Second. Civil Code section 53, which makes it unlawful to refuse admittance to any person to a race track, provides that any person of immoral character may be excluded. No reasonable and ascertainable standard or guide is fixed or prescribed for determining whether a person is of immoral character. The statute is liable to great abuses and partial and unjust discriminations. Any person attending a race track must submit his good character to the judgment of some unidentified, undesignated person. The statute places the character, moral or not, of every citizen attending a public place on trial by such person. The reputation of the private life of the citizen may at any time be called in question by him. Such unidentified and undesignated person at a public place is made a censor and is permitted to arbitrarily classify citizens, without a hearing, according to his conception, more or less fastidious, of their moral character or want of it, when their manner, dress, and conduct are not offensive. The statute in this respect is so vague, indefinite and uncertain as to render it unconstitutional and inoperative. It is repugnant to the guaranty of liberty contained in Article I, section 1 of the Constitution of California and in the Fourteenth Amendment to the Constitution of the United States. See, Schneider v. State of New Jersey, Town of Irvington, 308 U.S. 147, 60 S.Ct. 146, 84 L.Ed. 155, 166; Perez v. Sharp, 32 Cal.2d 711, 728, 198 P.2d 17; In re Stewart, 24 Cal.2d 344, 348, 149 P.2d 689; In re Peppers, 189 Cal. 682, 209 P. 896; In re Harder, 9 Cal.App.2d 153, 49 P.2d 304. The same stricture applies to the rule of the Horse Racing Board providing for the exclusion of ‘known undesirables.’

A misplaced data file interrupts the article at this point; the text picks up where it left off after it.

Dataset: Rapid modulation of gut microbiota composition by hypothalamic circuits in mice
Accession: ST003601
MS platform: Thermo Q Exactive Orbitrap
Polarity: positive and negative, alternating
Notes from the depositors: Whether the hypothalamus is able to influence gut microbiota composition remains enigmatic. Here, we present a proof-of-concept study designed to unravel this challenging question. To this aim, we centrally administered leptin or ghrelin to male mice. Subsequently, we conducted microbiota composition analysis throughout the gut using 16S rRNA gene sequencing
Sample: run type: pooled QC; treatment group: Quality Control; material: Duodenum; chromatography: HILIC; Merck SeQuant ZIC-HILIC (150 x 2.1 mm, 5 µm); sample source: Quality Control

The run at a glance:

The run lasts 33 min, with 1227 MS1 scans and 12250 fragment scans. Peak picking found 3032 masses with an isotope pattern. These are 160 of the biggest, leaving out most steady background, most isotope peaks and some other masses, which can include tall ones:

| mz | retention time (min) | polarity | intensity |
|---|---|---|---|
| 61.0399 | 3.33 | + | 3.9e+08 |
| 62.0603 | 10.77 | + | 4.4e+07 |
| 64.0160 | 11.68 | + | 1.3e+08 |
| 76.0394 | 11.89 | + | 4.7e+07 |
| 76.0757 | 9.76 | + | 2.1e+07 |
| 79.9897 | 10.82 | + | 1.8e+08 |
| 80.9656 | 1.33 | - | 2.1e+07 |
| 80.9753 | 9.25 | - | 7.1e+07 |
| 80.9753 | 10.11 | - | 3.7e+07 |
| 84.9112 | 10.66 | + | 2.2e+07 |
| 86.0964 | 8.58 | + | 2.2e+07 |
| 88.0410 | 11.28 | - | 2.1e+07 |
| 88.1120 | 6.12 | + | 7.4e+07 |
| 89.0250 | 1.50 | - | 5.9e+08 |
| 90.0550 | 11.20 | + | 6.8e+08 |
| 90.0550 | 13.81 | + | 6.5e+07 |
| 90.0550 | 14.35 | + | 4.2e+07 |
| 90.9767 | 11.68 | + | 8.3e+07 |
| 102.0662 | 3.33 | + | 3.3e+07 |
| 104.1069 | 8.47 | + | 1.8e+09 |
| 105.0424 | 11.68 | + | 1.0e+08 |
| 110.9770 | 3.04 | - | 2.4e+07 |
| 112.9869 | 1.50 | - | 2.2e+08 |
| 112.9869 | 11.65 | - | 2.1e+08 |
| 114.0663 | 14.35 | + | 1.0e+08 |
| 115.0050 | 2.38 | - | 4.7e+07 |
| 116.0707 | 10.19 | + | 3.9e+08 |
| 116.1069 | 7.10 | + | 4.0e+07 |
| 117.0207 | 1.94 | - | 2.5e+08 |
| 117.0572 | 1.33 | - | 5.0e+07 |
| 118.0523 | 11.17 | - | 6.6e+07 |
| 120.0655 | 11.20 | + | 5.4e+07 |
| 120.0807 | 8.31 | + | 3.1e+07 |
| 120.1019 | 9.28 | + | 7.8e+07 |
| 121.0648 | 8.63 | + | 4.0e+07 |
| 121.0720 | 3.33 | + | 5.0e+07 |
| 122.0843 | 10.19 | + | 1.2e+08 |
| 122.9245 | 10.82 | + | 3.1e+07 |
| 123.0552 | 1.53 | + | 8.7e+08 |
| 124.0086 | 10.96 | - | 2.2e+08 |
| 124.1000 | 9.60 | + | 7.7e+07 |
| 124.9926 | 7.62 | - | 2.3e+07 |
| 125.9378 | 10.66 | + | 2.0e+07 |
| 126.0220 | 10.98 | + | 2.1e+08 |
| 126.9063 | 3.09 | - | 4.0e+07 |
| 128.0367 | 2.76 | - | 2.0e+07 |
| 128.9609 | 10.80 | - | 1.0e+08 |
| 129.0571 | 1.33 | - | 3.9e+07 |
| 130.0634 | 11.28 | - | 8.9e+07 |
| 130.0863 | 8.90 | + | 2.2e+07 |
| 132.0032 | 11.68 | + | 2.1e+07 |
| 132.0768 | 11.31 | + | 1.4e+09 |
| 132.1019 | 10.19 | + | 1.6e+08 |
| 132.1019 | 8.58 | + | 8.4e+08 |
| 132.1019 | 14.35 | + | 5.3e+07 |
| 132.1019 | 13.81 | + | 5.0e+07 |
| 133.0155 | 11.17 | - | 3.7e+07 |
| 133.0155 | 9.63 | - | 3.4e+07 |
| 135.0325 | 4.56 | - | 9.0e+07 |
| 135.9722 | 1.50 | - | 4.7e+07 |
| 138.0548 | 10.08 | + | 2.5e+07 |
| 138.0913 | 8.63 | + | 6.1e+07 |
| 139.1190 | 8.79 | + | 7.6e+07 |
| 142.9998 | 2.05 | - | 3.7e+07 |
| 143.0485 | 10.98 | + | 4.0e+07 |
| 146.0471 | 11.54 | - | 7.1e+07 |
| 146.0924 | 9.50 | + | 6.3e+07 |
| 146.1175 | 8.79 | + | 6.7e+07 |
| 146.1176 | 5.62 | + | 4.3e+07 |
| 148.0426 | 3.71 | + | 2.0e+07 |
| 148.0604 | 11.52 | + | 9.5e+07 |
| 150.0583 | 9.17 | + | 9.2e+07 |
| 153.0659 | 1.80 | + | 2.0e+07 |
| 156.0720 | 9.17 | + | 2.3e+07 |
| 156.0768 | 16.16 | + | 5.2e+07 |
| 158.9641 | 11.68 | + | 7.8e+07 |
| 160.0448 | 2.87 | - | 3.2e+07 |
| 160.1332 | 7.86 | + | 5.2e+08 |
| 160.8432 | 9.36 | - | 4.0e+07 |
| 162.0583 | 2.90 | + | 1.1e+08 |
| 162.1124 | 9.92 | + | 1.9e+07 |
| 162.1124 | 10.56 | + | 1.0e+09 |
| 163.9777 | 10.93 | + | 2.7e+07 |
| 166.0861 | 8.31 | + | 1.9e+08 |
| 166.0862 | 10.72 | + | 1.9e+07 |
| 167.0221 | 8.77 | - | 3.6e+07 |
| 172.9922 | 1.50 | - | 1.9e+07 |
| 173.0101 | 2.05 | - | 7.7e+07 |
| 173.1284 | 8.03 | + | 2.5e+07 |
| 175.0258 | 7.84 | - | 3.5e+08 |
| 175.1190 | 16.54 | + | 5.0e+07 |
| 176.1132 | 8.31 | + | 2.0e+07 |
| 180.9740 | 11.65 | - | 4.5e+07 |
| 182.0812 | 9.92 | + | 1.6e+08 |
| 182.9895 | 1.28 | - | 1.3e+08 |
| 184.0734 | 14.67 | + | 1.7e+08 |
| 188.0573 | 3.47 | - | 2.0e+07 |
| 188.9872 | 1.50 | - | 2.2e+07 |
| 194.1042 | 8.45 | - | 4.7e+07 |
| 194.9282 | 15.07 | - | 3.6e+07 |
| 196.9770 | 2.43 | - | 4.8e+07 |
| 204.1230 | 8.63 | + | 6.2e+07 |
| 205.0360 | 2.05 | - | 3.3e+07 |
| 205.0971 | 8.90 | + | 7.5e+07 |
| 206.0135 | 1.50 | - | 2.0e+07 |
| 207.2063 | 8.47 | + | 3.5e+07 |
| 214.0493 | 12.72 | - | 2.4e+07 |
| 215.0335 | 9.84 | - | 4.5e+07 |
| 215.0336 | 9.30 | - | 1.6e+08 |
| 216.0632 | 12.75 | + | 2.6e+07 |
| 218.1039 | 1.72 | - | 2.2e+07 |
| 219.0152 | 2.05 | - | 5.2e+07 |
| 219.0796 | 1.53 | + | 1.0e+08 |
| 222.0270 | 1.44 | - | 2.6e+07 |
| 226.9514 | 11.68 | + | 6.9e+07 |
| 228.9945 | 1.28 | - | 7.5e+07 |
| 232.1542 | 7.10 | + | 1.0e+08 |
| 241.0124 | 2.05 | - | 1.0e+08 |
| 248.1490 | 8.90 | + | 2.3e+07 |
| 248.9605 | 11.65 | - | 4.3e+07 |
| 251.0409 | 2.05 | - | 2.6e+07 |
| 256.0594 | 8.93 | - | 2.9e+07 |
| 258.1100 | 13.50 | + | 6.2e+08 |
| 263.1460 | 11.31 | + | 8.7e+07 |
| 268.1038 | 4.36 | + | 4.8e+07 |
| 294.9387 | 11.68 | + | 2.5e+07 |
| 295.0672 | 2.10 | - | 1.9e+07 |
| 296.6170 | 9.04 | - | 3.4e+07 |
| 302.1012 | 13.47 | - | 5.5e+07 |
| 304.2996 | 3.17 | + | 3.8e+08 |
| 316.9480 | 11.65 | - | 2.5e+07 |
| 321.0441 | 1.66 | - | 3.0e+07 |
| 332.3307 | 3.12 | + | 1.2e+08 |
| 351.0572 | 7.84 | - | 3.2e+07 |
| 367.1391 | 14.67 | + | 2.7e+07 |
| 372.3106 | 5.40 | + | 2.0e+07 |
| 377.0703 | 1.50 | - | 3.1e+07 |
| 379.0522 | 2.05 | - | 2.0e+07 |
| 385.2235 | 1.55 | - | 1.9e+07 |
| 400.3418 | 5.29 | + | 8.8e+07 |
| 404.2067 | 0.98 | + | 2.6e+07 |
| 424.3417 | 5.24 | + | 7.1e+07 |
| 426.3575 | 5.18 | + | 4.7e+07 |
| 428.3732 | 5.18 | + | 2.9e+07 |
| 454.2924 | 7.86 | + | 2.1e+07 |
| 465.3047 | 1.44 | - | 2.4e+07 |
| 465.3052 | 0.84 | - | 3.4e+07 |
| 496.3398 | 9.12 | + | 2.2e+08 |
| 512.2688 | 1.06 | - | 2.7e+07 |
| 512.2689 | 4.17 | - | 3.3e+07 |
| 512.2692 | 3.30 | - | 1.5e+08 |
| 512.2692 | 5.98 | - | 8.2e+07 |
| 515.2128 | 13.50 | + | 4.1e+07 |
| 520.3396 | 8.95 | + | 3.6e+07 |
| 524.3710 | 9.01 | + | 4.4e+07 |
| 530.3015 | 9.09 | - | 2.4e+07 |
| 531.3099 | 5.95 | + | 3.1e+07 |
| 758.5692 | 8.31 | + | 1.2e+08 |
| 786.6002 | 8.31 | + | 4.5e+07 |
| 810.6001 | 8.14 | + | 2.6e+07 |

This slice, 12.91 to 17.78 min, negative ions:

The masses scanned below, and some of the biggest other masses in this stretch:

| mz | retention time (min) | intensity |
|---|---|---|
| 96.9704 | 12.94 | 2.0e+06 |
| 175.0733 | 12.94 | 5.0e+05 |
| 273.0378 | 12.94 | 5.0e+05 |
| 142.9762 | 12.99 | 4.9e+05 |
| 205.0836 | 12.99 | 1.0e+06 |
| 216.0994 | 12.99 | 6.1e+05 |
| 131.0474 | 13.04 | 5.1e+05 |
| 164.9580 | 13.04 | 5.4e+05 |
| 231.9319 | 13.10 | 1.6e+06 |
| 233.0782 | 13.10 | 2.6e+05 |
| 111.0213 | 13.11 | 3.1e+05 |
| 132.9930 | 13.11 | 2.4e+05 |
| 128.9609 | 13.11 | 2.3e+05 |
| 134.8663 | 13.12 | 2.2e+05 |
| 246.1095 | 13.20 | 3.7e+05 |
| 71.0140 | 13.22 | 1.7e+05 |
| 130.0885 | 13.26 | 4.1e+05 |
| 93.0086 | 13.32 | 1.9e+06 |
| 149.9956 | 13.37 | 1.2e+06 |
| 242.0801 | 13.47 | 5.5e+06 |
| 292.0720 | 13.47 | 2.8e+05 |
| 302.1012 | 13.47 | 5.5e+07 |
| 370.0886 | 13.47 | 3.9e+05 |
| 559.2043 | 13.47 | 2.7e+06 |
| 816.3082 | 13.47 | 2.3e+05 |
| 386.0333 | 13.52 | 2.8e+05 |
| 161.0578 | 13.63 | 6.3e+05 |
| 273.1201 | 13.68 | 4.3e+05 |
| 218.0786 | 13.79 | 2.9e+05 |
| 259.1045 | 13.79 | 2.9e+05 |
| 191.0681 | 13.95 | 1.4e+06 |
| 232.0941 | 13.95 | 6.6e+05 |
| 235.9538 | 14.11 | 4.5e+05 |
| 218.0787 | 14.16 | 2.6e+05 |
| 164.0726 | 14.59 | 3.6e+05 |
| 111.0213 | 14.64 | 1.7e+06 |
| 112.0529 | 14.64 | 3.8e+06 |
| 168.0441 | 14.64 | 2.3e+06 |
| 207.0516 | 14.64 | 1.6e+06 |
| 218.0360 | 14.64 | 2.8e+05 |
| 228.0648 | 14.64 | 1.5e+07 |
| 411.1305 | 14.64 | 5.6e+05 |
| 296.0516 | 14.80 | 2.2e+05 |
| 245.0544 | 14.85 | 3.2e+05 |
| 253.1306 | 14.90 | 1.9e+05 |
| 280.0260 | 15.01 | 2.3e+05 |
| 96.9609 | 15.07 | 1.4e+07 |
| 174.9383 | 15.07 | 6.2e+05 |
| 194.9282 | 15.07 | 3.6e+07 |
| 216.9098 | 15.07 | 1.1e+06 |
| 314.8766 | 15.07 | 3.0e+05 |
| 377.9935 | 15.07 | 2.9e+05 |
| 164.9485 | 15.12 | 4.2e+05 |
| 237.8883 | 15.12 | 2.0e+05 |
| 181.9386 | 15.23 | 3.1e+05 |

Third. I am unable to follow the finespun reasoning of the majority. There is no finding, express or implied, that appellant was on January 31, 1946, and February 2, 1946, the days he was ejected from Santa Anita Park, a person of immoral character. There is a finding that he was on those days a ‘known undesirable.’ It is apparent that the trial judge based his decision denying an injunction on this finding. He found that the Horse Racing Act is subsequent to and supersedes the provisions of sections 50, 52, and 53 of the Civil Code. The majority, apparently, agree, as they base their decision on their own finding that appellant is a person of immoral character. It is not unlawful, and therefore not immoral, to accept a wager on the result of a race under the pari-mutuel system within the inclosure of the race track. Bus. & Prof. Code, § 19594. It is also not unlawful, and therefore not immoral, to accept a wager from an agent of a principal who is not within the inclosure provided the wager is accepted within the inclosure under the pari-mutuel system. It is not unlawful, and therefore not immoral, for a person without the inclosure to send an agent to a race track to wager for the principal, provided the agent makes the wager within the inclosure under the parimutuel system. Bus. & Prof. Code, § 19595. It is not, say the majority, malum in se to accept one or a thousand wagers within the inclosure under the pari-mutuel system. Just what renders one or more wagers outside of the inclosure malum in se, or what smog exists outside the inclosure that taints a person who so accepts one or more wagers, is not made clear. From the standpoint of morality, I cannot perceive any distinction between the acceptance of a wager on a horse race made by an agent inside the inclosure under the pari-mutuel system for a principal who remains outside the inclosure, and the acceptance of a wager outside the inclosure. I am not persuaded that a person is of immmoral character because he accepts one or more wagers on horse races outside of the inclosure. A wager on a horse race is no more malum in se than is buying stock on margin or any other speculative transaction. It has been held that neither a horse race nor a wager thereon is immoral in itself. Ross v. Green, 4 Har., Del., 308, 309; Walker v. Armstrong, 54 Tex. 609, 615. The acceptance of one or more wagers on a horse race in this state except at a race track under the pari-mutuel system is wrong solely because it is prohibited by statute.